investigation CJTS frequently used seclusion for periods of 4 hours or longer,
with at least 225 documented incidents of seclusion for 4 hours 102 or longer, of
which almost 100 were at least 8 hours or longer. 103
OCA found numerous incident reports documenting lengthy seclusions where youth are
described as “cooperative” or “compliant.” Such youth may be allowed out of their cells for
hygiene and meals, but will stay on locked seclusion status for hours at a time, or even an
entire day.
First shift, two youth are both “in chairs” outside their cells,
on “out of program” status. They verbally provoke each
other. Each are put into their cells and placed on seclusion
status for several hours. During the second shift, one of the
boys stays in seclusion “due to the previous incident.” Staff
document that the boy is “cooperative” and “compliant.”
He remains on seclusion status for another additional 5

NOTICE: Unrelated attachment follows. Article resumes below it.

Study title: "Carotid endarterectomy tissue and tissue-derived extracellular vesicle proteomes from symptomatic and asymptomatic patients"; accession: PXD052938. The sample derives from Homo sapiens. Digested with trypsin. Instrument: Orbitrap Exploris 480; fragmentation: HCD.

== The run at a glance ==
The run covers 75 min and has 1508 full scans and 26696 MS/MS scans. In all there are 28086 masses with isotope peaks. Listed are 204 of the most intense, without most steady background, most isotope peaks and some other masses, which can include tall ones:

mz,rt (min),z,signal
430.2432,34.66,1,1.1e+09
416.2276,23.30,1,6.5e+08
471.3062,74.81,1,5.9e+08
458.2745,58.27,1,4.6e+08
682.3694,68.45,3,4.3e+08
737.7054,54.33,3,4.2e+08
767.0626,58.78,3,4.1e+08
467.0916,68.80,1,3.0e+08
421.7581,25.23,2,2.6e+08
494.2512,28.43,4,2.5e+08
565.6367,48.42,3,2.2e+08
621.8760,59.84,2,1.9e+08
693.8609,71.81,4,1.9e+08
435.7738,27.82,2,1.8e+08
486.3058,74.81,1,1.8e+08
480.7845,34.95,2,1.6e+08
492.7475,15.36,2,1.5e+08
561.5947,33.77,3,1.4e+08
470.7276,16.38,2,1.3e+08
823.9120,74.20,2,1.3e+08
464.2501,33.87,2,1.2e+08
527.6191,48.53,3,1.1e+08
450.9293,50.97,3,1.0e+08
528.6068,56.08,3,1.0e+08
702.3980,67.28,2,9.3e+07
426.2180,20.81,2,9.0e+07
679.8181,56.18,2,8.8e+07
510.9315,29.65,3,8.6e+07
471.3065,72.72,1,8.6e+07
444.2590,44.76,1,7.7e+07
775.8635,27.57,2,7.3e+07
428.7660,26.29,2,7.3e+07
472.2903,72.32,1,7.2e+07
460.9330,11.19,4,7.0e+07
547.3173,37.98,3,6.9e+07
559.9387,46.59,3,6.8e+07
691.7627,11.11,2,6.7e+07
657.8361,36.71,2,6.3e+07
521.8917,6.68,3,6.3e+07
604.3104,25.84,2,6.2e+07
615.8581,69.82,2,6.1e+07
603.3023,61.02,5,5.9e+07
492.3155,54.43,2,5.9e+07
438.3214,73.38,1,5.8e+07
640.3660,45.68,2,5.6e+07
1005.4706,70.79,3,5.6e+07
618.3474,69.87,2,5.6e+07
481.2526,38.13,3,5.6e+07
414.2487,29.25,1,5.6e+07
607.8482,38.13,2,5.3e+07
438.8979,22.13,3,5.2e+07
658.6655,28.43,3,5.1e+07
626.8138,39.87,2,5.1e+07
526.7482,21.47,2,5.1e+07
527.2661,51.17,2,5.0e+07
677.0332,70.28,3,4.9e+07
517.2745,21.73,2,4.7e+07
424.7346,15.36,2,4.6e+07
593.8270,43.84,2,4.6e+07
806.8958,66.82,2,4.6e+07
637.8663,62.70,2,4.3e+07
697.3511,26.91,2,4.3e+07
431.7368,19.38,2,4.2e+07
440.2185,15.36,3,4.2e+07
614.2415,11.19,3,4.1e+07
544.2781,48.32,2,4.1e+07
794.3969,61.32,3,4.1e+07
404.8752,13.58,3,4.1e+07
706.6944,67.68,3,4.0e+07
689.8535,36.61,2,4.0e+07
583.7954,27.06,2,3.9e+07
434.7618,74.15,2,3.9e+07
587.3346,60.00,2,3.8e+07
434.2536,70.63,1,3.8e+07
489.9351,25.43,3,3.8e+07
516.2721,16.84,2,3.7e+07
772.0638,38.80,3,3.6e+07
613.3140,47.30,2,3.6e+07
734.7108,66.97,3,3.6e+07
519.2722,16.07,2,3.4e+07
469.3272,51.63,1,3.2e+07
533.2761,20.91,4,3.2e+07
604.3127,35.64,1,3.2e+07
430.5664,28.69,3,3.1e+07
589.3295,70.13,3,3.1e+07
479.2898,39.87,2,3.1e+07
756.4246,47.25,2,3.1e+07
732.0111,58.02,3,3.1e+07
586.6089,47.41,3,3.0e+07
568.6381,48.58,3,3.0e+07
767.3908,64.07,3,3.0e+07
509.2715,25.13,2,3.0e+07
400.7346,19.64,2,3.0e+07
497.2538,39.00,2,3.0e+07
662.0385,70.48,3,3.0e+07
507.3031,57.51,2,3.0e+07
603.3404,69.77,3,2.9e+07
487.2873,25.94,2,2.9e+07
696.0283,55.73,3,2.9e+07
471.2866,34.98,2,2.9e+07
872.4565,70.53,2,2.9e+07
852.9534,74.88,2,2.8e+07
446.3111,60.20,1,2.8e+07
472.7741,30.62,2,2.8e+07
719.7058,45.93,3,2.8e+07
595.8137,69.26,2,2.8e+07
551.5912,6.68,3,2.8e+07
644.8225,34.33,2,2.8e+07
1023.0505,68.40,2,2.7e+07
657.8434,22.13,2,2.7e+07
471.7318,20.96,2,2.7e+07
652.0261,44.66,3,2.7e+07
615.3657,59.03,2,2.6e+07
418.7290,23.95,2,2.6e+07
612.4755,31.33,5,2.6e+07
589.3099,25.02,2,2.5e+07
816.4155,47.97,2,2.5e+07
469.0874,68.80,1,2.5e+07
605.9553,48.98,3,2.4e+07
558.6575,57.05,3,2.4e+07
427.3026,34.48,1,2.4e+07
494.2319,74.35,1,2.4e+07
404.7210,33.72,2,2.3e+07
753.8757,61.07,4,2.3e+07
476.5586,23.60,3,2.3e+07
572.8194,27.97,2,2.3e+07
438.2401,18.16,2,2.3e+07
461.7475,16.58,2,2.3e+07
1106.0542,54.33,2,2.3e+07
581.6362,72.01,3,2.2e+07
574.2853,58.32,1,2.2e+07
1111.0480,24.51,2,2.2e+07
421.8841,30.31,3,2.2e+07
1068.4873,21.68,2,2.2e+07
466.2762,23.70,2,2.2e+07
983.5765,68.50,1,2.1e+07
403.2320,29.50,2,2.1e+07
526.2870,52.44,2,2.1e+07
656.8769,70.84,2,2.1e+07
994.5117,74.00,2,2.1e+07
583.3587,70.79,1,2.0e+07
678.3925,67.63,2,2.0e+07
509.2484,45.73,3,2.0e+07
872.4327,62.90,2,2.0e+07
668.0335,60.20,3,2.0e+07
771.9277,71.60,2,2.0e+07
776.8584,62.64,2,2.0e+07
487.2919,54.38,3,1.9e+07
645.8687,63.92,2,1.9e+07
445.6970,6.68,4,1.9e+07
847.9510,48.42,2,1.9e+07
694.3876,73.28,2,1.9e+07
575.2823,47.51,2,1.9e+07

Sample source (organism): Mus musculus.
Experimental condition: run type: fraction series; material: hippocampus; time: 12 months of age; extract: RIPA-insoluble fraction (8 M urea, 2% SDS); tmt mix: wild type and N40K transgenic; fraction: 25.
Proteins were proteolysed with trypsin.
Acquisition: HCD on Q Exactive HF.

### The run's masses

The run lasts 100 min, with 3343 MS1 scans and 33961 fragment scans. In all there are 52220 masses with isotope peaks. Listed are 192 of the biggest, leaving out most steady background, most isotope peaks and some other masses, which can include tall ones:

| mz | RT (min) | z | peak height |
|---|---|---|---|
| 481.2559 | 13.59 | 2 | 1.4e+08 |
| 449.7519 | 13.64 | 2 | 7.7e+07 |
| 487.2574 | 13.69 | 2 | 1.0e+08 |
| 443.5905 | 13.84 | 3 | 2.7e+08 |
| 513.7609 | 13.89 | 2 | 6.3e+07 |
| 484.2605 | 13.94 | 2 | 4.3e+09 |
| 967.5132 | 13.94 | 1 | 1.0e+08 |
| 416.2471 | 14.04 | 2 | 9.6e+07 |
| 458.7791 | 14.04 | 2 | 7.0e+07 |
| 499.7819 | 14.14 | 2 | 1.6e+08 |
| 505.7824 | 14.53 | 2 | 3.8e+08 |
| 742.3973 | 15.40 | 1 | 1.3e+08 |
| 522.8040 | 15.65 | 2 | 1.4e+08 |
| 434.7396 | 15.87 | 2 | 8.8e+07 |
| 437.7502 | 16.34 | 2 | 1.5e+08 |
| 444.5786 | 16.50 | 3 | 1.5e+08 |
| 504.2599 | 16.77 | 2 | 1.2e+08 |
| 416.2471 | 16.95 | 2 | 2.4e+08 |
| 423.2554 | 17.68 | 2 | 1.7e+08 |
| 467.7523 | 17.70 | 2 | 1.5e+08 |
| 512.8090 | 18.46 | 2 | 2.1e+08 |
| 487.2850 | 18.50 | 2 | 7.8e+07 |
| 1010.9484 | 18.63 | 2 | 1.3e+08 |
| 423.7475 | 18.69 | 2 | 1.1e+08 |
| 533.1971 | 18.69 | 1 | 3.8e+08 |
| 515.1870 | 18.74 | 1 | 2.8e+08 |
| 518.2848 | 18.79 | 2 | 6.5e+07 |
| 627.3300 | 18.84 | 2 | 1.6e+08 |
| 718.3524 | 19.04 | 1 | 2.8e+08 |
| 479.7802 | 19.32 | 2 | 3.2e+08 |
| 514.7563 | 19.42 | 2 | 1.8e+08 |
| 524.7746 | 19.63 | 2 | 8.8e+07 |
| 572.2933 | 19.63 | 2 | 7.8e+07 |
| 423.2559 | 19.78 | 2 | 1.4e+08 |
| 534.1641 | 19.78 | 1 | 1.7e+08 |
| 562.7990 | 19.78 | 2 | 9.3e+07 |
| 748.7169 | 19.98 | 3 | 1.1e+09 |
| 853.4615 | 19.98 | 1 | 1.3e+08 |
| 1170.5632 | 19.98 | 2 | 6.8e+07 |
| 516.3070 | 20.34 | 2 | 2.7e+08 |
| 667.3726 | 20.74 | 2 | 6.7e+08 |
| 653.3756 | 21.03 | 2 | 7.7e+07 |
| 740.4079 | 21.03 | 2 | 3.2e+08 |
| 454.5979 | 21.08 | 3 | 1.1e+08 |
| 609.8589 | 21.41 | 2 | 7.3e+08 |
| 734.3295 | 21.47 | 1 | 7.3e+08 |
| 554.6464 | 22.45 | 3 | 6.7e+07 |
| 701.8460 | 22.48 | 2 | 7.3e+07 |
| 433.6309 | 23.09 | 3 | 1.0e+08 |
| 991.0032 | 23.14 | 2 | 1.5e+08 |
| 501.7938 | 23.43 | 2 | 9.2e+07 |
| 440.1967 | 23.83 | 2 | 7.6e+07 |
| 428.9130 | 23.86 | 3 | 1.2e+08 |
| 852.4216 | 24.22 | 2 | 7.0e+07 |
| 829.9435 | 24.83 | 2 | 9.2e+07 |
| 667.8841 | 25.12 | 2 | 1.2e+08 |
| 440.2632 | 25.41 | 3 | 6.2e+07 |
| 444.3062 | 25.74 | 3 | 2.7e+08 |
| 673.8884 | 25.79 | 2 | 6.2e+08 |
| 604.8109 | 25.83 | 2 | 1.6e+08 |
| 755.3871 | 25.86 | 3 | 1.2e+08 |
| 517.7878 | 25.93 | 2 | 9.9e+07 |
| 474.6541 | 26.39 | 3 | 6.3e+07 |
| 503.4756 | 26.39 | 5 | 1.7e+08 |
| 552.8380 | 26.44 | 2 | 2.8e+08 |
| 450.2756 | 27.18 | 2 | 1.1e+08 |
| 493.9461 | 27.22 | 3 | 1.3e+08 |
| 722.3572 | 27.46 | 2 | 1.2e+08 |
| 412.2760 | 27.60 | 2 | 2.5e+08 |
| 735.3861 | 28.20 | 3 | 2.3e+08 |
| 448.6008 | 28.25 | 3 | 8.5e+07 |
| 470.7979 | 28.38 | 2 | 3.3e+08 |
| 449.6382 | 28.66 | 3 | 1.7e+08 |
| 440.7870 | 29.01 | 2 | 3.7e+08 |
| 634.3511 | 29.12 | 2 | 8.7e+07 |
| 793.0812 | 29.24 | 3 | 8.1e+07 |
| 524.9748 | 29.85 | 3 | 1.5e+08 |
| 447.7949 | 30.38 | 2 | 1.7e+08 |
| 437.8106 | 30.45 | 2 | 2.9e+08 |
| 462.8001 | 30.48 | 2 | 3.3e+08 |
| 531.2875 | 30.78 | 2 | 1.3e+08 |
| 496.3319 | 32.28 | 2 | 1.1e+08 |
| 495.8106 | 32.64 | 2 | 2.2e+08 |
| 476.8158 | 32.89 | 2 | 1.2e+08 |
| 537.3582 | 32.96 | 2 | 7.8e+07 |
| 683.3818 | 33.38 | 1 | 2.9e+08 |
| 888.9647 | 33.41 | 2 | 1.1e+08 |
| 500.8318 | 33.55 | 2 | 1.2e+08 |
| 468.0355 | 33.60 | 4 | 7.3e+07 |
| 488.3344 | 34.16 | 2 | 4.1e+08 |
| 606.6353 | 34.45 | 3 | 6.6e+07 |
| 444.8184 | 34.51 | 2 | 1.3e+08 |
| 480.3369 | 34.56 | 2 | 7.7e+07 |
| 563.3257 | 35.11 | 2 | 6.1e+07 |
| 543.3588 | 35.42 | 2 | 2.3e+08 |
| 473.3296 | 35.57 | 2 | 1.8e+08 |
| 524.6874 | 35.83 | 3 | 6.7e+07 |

In April, several youth began fighting. After the fight was
broken up, the boys were placed in seclusion. The next day,
one boy remained in locked seclusion status for the entire
first shift (8 hours), during which time staff documented
that he “followed all directives.” By second shift however
(and nearing the 24 hour mark in his cell), the boy was
becoming agitated – and staff documented that because of
his agitation he would have to stay in seclusion, not only for
JDAI Standards, cited herein.
Aug., 35 seclusions were longer than 4 hours (of which 20 were 8 hours or longer); Sept., 32
seclusions were longer than 4 hours (13 were 8 hours or longer); Oct., 44 seclusions longer than 4
hours102, (18 were 8 hours or longer); Nov., 45 seclusions longer than 4 hours (19 were 8 hours or
longer); Dec., 25 seclusions longer than 4 hours (only 4 were 8 hours or longer); Jan. 44
seclusions longer than 4 hours (19 were longer than 8 hours).
103 OCA has continuing concerns about the reliability of this data and believe that these numbers